Climate laws and agreements are being enacted, and big building technology companies like Siemens are positioning to come out heroes
It has been an eventful few weeks for Climate Action watchers. From tree-huggers to eager capitalists, there are a lot of people happy to see moves that will curtail fossil fuel burning. California signed SB32 into law which commits the state to reduce its greenhouse gas emissions 40 percent below 1990 levels by 2030. A critical mass of countries formally committed to the Paris climate agreement at the UN general assembly in New York. (India may sign this week). And voters in the USA pressed presidential candidates to detail their positions on the issue of Clean Energy leadership.
Amory Lovins, Chief Scientist, Rocky Mountain Institute, holds that climate protection can be profitable. But, for which countries, regions and companies, and in what time frames? There will be winners and losers along the way as these laws and agreements are translated into actions. Certainly today’s biggest building technology companies want to be among the winners.
Lovins spoke at VERGE 16 in Santa Clara, CA, on Sept 20th. On stage with him was Rainer Baake, State Secretary at the German Federal Ministry for Economic Affairs and Energy. Baake reported that Germany is on the right trajectory to meet its target of cutting carbon emissions by more than 80 percent by 2050. A theme of the plenary session was that, if you want to see tomorrow’s clean energy system, look at Germany today. Complementing Secretary Baake’s presence at VERGE 16 were break-out sessions featuring Siemens Building Technologies (BT) Division. Their message was ‘If you want to see what BEMS (building energy management systems) will look like tomorrow, look at what Siemens is doing today.’
Like Germany, San Francisco has a target of reducing CO₂ emissions by 80% by 2050 (against a 1990 baseline). The city collaborated with Siemens on a holistic study released during the conference that applied its City Performance Tool (CyPT). The analysis included recommendations on how to allocate resources toward energy efficient buildings, clean energy, and a multi-modal transport network. Cities and utilities that want to scale building efficiency programs fast look to partner with companies that have a breadth of businesses, the financial resources and the long-standing customer relationships of a Siemens. As shown in the CyPT graphic below, the company has product and service offerings to fill in almost every box in the box-chart.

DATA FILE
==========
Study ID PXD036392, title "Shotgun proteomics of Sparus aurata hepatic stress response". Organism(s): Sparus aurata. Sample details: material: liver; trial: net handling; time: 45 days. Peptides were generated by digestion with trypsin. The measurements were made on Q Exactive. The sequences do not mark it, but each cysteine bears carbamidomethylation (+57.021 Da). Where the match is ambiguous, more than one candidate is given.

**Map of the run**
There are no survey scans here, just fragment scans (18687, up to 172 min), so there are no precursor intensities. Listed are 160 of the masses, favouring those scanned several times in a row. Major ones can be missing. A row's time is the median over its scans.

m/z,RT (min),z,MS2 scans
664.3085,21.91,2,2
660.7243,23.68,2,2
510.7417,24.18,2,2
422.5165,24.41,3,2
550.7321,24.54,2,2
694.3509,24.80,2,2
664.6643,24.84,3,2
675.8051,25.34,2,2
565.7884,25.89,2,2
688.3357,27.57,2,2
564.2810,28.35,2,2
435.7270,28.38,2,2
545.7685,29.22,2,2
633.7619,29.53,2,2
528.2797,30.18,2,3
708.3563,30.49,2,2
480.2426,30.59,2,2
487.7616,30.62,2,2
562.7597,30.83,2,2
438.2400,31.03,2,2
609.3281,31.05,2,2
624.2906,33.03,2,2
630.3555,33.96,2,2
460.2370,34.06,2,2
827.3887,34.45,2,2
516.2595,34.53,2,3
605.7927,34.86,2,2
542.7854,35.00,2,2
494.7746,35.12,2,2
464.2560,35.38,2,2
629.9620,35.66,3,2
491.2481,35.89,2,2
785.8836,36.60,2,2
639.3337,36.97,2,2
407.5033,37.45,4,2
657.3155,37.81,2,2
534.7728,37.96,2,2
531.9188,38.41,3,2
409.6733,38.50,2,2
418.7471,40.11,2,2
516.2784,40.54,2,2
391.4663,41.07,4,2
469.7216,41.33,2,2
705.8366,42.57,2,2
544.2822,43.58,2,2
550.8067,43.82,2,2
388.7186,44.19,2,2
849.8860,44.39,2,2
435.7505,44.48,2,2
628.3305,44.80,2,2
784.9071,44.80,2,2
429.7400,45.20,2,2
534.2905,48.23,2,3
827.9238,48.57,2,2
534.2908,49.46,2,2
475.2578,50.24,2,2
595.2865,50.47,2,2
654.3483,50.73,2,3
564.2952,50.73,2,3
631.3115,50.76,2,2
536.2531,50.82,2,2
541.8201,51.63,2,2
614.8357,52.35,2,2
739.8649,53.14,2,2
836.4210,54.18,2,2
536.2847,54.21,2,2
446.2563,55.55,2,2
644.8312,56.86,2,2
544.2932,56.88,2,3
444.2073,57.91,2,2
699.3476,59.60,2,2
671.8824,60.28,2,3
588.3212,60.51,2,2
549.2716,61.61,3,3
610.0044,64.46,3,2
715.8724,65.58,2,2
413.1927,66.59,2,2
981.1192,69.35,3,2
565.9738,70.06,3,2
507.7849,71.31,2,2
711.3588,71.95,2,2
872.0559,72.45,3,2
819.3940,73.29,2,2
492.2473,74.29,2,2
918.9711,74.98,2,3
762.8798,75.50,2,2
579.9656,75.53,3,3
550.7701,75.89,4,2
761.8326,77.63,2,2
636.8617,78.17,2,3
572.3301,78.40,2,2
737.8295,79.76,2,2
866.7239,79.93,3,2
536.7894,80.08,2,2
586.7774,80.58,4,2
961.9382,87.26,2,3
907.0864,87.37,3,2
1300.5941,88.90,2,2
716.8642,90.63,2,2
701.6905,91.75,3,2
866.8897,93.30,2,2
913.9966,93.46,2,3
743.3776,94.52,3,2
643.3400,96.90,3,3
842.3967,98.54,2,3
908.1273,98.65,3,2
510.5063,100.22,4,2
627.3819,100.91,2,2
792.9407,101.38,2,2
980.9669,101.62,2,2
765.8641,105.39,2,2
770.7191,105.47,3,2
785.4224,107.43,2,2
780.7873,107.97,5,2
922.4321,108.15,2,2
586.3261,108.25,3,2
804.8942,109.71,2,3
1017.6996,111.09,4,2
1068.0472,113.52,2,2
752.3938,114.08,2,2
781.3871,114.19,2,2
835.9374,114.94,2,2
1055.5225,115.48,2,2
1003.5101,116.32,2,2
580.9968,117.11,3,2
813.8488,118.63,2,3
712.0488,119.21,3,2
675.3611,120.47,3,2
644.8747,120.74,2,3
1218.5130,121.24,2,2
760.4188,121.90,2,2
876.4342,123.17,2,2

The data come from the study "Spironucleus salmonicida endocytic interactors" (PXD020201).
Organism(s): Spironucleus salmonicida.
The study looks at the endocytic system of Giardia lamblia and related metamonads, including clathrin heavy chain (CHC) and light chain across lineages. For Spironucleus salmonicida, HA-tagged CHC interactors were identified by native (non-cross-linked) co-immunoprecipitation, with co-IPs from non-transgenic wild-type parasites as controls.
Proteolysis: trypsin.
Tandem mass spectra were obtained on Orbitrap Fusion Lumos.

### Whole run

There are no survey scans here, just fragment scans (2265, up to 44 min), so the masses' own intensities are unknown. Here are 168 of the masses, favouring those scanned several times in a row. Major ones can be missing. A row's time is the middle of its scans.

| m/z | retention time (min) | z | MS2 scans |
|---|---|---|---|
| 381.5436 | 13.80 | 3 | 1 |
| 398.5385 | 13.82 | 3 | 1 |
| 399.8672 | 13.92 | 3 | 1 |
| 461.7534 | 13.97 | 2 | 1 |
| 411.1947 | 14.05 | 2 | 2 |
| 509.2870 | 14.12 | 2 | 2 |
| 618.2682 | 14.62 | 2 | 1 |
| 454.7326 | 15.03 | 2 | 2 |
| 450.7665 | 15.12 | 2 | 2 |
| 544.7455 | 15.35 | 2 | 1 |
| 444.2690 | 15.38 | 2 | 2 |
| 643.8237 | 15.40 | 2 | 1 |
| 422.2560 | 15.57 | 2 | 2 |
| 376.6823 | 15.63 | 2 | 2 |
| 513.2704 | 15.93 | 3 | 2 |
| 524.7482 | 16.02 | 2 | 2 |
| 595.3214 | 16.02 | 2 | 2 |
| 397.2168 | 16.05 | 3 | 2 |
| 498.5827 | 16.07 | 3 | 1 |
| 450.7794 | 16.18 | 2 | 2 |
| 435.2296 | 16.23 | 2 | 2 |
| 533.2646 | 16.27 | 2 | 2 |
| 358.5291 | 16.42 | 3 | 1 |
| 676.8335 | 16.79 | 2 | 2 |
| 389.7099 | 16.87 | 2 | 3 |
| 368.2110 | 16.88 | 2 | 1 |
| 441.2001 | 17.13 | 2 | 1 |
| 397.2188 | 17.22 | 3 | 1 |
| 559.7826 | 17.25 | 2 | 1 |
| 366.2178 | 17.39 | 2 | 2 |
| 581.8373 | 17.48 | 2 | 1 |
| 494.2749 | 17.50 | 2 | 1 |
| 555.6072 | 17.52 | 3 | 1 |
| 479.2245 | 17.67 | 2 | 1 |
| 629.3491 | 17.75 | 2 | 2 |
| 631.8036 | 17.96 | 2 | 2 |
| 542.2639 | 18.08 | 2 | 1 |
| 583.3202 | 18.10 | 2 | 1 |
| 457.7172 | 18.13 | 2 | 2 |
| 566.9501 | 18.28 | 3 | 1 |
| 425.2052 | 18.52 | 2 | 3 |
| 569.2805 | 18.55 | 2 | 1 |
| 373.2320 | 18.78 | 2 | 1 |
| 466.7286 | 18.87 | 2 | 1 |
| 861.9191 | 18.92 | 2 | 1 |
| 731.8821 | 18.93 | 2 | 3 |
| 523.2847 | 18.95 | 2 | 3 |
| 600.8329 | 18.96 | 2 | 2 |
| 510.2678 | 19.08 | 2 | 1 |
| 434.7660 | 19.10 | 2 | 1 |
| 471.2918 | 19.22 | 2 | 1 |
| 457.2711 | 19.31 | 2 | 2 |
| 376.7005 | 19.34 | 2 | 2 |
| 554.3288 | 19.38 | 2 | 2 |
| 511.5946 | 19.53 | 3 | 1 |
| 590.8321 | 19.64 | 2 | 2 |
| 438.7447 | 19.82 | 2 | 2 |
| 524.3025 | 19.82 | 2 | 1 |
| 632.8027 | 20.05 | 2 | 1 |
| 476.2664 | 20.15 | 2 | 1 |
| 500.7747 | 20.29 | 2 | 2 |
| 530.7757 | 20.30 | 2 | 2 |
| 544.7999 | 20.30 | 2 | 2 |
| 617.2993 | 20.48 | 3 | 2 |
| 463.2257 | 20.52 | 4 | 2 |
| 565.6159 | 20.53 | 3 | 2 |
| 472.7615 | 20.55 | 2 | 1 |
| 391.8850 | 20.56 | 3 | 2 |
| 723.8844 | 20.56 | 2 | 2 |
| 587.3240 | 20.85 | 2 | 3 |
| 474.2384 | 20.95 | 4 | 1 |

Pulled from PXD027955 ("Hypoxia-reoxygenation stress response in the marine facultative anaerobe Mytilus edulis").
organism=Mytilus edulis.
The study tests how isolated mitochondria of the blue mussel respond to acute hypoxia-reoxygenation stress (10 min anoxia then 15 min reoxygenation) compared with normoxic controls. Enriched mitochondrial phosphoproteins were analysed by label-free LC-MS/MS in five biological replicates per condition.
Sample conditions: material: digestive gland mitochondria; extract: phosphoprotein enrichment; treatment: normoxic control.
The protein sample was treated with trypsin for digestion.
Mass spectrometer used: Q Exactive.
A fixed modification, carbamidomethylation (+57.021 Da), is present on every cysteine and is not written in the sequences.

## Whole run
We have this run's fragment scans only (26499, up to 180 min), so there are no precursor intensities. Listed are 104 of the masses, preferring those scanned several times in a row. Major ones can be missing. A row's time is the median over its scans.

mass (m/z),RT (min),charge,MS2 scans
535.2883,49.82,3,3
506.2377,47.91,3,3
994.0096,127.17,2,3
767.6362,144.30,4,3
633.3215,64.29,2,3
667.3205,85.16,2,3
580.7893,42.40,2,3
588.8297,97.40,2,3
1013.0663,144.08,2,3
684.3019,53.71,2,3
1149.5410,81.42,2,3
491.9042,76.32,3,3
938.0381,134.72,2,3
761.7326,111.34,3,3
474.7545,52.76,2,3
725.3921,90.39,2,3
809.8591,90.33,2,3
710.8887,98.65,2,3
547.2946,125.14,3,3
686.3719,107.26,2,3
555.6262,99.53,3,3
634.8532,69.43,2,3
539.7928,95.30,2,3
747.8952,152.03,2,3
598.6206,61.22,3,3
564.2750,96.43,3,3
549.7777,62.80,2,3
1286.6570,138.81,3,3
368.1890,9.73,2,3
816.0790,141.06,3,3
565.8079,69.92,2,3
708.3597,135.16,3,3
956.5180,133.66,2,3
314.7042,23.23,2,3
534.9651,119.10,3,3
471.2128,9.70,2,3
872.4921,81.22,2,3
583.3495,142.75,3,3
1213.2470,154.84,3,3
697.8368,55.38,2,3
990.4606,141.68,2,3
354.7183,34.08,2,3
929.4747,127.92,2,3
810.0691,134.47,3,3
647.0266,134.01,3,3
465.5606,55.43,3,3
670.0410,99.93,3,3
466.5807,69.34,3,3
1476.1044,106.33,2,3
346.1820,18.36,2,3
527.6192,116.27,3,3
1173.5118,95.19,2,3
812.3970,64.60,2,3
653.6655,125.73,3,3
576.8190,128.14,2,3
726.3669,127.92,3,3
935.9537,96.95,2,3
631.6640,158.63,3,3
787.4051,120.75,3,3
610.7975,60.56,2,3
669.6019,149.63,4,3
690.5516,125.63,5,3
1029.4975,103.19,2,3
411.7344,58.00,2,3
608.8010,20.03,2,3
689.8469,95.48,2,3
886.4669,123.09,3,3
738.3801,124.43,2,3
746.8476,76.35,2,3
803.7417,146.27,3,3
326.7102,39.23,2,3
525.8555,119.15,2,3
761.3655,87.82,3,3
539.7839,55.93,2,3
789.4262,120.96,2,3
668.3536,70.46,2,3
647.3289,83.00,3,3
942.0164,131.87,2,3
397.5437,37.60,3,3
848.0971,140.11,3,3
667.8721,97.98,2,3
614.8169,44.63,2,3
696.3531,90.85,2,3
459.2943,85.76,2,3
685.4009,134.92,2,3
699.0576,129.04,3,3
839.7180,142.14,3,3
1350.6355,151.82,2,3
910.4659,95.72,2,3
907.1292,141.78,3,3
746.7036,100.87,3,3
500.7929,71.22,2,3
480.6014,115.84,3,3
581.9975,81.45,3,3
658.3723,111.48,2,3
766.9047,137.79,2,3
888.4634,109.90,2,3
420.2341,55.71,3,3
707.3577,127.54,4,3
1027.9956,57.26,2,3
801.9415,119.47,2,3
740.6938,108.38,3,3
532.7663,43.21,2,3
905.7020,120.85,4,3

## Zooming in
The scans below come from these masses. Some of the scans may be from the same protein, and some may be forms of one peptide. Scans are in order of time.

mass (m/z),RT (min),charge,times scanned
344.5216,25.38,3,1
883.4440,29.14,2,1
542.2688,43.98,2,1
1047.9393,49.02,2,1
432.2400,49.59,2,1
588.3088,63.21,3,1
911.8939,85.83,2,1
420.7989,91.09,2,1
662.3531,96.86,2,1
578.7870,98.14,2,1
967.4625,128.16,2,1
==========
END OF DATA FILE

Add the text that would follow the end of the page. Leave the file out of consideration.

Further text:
A growing business inside Siemens BT is the Building Performance and Sustainability Group, serving Infrastructure and City customers. Director of Energy & Sustainability Solutions Ari Kobb led a session on Siemens Energy Data Management services. He noted that Siemens has been moving customers to ‘digitalization’ on both the demand-side and supply-side of the energy equation for years. His group is now able to quickly bring that digital information together as data services. Of course, today there are numerous big industrial companies and IT companies striving to compete for the same enterprise data management business. With competition among the giants fierce, the pressure is on to deliver easy access to data, positive user experience and reduced complexity. The big building equipment OEMs now have extensive experience working with the data streamed from each others’ systems, neutralizing protocol lock-in and making the practice more and more a thing of the past.